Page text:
TODD PALIN: Just the one time. You know, just letting them know that -- the public's concern and our concerns.

BLACKSTONE: At the same time, Governor Palin denied those concerns had anything to do with her firing of Wooten's boss, Walt Monegan, the commissioner of public safety.

SARAH PALIN: But absolutely no pressure ever put on Commissioner Monegan to hire or fire anybody at any time.

BLACKSTONE: Monegan, though, says he believes he was fired because of Wooten. Although the trooper has a disciplinary record, Monegan said in a phone interview last night, he's not a bad cop.

WALT MONEGAN: Nobody likes to work with a dirty cop, no one.

BLACKSTONE: Monegan calls Todd Palin's view of trooper Wooten distorted.

MONEGAN: Todd is -- the fact that he says he's been campaigning to talk to just about anybody or everybody about Wooten speaks to the level of his passion or maybe in this case, obsession, in the case.

BLACKSTONE: Now Todd Palin insists there was nothing improper in his conversations. He says Sarah Palin wasn't involved. In fact, he claims that she told him to stop talking about Trooper Wooten. Julie.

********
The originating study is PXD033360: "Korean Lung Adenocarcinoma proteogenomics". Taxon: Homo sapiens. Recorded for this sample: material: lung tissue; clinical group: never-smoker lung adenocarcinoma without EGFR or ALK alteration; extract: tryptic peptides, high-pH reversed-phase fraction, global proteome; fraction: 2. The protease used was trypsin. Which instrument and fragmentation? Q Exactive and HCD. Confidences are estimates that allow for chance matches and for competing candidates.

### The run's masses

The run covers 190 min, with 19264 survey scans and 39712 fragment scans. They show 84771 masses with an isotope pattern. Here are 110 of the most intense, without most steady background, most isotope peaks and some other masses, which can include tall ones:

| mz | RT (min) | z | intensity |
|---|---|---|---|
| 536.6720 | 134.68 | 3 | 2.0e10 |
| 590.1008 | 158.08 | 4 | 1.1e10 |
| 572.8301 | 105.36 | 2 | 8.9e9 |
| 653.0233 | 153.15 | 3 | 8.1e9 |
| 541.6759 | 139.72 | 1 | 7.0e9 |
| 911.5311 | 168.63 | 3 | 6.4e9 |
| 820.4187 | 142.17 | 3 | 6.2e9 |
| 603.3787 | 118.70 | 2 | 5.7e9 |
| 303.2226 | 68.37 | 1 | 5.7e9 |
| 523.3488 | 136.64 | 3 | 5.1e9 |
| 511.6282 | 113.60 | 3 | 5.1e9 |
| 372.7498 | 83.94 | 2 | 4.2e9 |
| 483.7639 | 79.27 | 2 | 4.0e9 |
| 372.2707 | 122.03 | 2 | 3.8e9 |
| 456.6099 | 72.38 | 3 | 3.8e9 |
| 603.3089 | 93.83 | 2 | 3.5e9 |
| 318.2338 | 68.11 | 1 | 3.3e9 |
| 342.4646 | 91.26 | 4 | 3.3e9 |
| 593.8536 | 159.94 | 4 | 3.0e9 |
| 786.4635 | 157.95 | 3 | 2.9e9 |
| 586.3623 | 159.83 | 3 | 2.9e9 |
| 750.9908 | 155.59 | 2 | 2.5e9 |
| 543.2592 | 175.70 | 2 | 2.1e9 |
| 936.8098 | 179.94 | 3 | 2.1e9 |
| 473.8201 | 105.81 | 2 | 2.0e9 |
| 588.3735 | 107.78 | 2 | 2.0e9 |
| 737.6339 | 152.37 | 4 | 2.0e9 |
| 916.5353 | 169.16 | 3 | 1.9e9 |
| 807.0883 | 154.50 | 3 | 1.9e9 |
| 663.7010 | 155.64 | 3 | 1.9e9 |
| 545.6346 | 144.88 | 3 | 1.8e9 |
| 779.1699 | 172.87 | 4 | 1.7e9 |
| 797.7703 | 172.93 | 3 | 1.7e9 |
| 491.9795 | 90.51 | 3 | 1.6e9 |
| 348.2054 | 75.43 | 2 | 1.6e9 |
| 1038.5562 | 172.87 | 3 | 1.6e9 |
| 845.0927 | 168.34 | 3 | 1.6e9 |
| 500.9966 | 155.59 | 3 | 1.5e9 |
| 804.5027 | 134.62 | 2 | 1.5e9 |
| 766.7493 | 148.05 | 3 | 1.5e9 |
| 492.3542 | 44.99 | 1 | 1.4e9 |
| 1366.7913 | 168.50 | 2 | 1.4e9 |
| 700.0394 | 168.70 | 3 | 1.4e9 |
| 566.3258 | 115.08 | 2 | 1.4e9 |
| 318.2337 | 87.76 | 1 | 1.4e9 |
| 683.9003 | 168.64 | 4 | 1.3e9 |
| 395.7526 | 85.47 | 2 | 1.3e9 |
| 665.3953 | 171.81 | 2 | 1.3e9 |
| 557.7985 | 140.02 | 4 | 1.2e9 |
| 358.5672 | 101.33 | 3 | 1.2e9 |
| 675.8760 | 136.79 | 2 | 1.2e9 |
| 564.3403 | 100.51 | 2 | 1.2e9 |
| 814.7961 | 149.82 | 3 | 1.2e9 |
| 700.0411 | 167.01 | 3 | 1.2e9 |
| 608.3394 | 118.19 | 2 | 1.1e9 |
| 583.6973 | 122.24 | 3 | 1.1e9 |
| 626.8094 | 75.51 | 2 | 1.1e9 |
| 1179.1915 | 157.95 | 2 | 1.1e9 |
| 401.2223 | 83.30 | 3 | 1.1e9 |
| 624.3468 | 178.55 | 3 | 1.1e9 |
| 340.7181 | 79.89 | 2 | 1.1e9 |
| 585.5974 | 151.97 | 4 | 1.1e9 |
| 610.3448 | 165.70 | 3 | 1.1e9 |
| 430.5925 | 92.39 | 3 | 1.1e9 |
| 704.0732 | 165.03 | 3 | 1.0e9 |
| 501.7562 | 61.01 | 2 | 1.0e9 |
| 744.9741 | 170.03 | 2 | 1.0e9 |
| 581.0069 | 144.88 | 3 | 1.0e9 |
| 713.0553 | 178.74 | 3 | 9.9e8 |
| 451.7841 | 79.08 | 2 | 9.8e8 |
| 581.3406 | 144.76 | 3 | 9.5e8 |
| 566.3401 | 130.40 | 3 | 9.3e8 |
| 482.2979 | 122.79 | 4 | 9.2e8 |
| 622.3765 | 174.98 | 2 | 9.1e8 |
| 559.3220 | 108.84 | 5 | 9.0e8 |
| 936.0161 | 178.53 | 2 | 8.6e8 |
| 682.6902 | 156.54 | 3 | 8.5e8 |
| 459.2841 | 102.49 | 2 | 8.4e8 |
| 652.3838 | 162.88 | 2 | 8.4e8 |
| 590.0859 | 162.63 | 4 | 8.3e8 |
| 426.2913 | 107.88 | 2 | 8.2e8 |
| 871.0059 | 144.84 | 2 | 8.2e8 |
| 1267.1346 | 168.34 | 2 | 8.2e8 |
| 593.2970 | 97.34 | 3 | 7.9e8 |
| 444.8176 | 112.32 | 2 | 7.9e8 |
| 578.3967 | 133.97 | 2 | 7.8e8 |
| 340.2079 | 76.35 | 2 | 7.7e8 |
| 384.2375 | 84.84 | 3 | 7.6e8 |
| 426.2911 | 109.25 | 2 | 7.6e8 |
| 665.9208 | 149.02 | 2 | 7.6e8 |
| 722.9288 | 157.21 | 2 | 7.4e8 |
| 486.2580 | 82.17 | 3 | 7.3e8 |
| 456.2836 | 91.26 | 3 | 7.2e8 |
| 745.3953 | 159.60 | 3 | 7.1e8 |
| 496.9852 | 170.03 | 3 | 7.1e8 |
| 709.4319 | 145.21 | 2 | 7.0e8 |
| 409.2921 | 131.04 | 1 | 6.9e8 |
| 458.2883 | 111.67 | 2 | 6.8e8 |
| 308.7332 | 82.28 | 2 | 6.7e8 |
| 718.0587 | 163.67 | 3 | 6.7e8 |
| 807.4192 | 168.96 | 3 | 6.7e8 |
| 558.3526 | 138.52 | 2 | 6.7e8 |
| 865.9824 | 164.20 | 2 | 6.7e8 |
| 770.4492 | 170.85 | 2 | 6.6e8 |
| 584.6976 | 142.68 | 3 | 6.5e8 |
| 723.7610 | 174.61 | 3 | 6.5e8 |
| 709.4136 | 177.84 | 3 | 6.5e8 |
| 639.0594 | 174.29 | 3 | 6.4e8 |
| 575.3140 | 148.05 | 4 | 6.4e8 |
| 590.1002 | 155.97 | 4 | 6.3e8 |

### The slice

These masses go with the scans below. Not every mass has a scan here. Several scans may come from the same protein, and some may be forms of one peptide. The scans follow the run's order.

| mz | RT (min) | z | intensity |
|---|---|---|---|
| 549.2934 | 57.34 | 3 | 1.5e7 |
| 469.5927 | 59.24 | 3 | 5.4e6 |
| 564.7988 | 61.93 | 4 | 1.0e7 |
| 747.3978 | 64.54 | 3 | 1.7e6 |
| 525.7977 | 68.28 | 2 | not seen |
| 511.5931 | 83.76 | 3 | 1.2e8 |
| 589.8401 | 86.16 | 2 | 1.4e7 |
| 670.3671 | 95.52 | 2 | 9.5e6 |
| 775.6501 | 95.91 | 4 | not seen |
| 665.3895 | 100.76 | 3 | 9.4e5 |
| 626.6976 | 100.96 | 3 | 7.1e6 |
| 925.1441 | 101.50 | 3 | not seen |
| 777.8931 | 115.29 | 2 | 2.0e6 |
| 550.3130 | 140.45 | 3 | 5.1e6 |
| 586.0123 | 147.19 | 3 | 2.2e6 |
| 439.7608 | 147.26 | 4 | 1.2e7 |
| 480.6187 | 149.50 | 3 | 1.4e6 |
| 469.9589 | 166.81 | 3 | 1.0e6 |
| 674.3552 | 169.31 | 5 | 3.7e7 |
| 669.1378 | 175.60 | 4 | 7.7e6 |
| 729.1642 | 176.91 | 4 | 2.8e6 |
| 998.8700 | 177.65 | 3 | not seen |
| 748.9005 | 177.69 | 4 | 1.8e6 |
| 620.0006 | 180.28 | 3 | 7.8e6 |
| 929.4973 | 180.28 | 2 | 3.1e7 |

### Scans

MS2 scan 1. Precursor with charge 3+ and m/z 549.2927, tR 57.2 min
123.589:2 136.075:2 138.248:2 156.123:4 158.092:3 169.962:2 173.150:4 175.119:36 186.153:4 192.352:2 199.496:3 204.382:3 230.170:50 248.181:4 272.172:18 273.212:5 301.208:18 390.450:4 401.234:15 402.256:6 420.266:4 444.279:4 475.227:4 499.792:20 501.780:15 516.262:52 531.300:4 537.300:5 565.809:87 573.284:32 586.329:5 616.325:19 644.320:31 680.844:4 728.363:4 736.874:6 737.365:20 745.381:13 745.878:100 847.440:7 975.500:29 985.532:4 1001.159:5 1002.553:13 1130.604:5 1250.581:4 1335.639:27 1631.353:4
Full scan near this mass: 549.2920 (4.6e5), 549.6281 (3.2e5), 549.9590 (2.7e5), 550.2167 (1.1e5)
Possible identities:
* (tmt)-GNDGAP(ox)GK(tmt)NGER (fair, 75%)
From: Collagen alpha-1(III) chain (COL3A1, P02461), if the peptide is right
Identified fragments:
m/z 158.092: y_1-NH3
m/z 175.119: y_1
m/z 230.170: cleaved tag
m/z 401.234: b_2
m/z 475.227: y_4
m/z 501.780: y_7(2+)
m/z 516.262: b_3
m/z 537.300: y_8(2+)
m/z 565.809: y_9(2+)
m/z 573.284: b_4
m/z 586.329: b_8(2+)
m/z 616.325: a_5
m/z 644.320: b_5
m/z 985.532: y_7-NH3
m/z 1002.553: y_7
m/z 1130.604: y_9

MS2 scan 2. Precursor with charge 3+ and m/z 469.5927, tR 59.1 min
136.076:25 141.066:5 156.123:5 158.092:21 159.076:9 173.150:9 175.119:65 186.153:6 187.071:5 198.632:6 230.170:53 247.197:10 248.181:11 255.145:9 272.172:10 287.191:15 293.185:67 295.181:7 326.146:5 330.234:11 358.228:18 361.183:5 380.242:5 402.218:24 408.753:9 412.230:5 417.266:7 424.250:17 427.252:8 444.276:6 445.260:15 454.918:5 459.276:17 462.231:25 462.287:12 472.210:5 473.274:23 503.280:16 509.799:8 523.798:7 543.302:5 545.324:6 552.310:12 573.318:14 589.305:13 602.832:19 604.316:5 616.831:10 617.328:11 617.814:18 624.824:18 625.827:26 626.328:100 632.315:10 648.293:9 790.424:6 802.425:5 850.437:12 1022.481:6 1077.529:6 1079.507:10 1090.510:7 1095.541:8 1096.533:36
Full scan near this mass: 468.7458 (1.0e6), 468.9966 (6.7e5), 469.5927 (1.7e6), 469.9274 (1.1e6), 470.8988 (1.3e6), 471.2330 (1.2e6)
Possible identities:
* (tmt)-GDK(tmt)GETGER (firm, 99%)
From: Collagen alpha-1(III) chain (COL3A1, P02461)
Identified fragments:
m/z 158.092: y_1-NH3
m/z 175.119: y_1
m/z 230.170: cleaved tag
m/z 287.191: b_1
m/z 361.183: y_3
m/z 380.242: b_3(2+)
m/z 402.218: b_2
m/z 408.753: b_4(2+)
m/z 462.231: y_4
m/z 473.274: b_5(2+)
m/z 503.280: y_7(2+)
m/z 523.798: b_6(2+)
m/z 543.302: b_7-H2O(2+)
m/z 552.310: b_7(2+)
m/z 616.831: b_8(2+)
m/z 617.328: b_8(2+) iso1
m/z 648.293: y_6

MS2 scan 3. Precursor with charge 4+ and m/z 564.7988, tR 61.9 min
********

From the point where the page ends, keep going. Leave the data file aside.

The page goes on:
CHEN: We'll see what the report says today. CBS's John Blackstone in Anchorage, thanks John. Maggie.

MAGGIE RODRIGUEZ: Joining us now is Bob Schieffer, CBS News chief Washington correspondent and host of Face the Nation. Bob, good morning to you.

BOB SCHIEFFER: Good morning, Maggie.

RODRIGUEZ: I'd like to ask you about Troopergate. Do you think that this will be just another distraction from the important issue of the economy or something that could really have an impact on this election?

SCHIEFFER: It's very difficult to say. This -- this economic situation is so overwhelming, Maggie. It's all anybody is talking about. And out on the campaign trail, you know, both of these candidates are making all these charges, one way or another, but it all comes back, it all seems like such small potatoes when you come back to this -- to this situation that we're seeing developing in these financial markets. I think the issue in this campaign, all anybody is talking about, is this economy. I think that's what's going to have the overwhelming impact. The other things might be minor, minor questions that will come up along the way, but I don't see this campaign getting off this economic -- the economic questions here.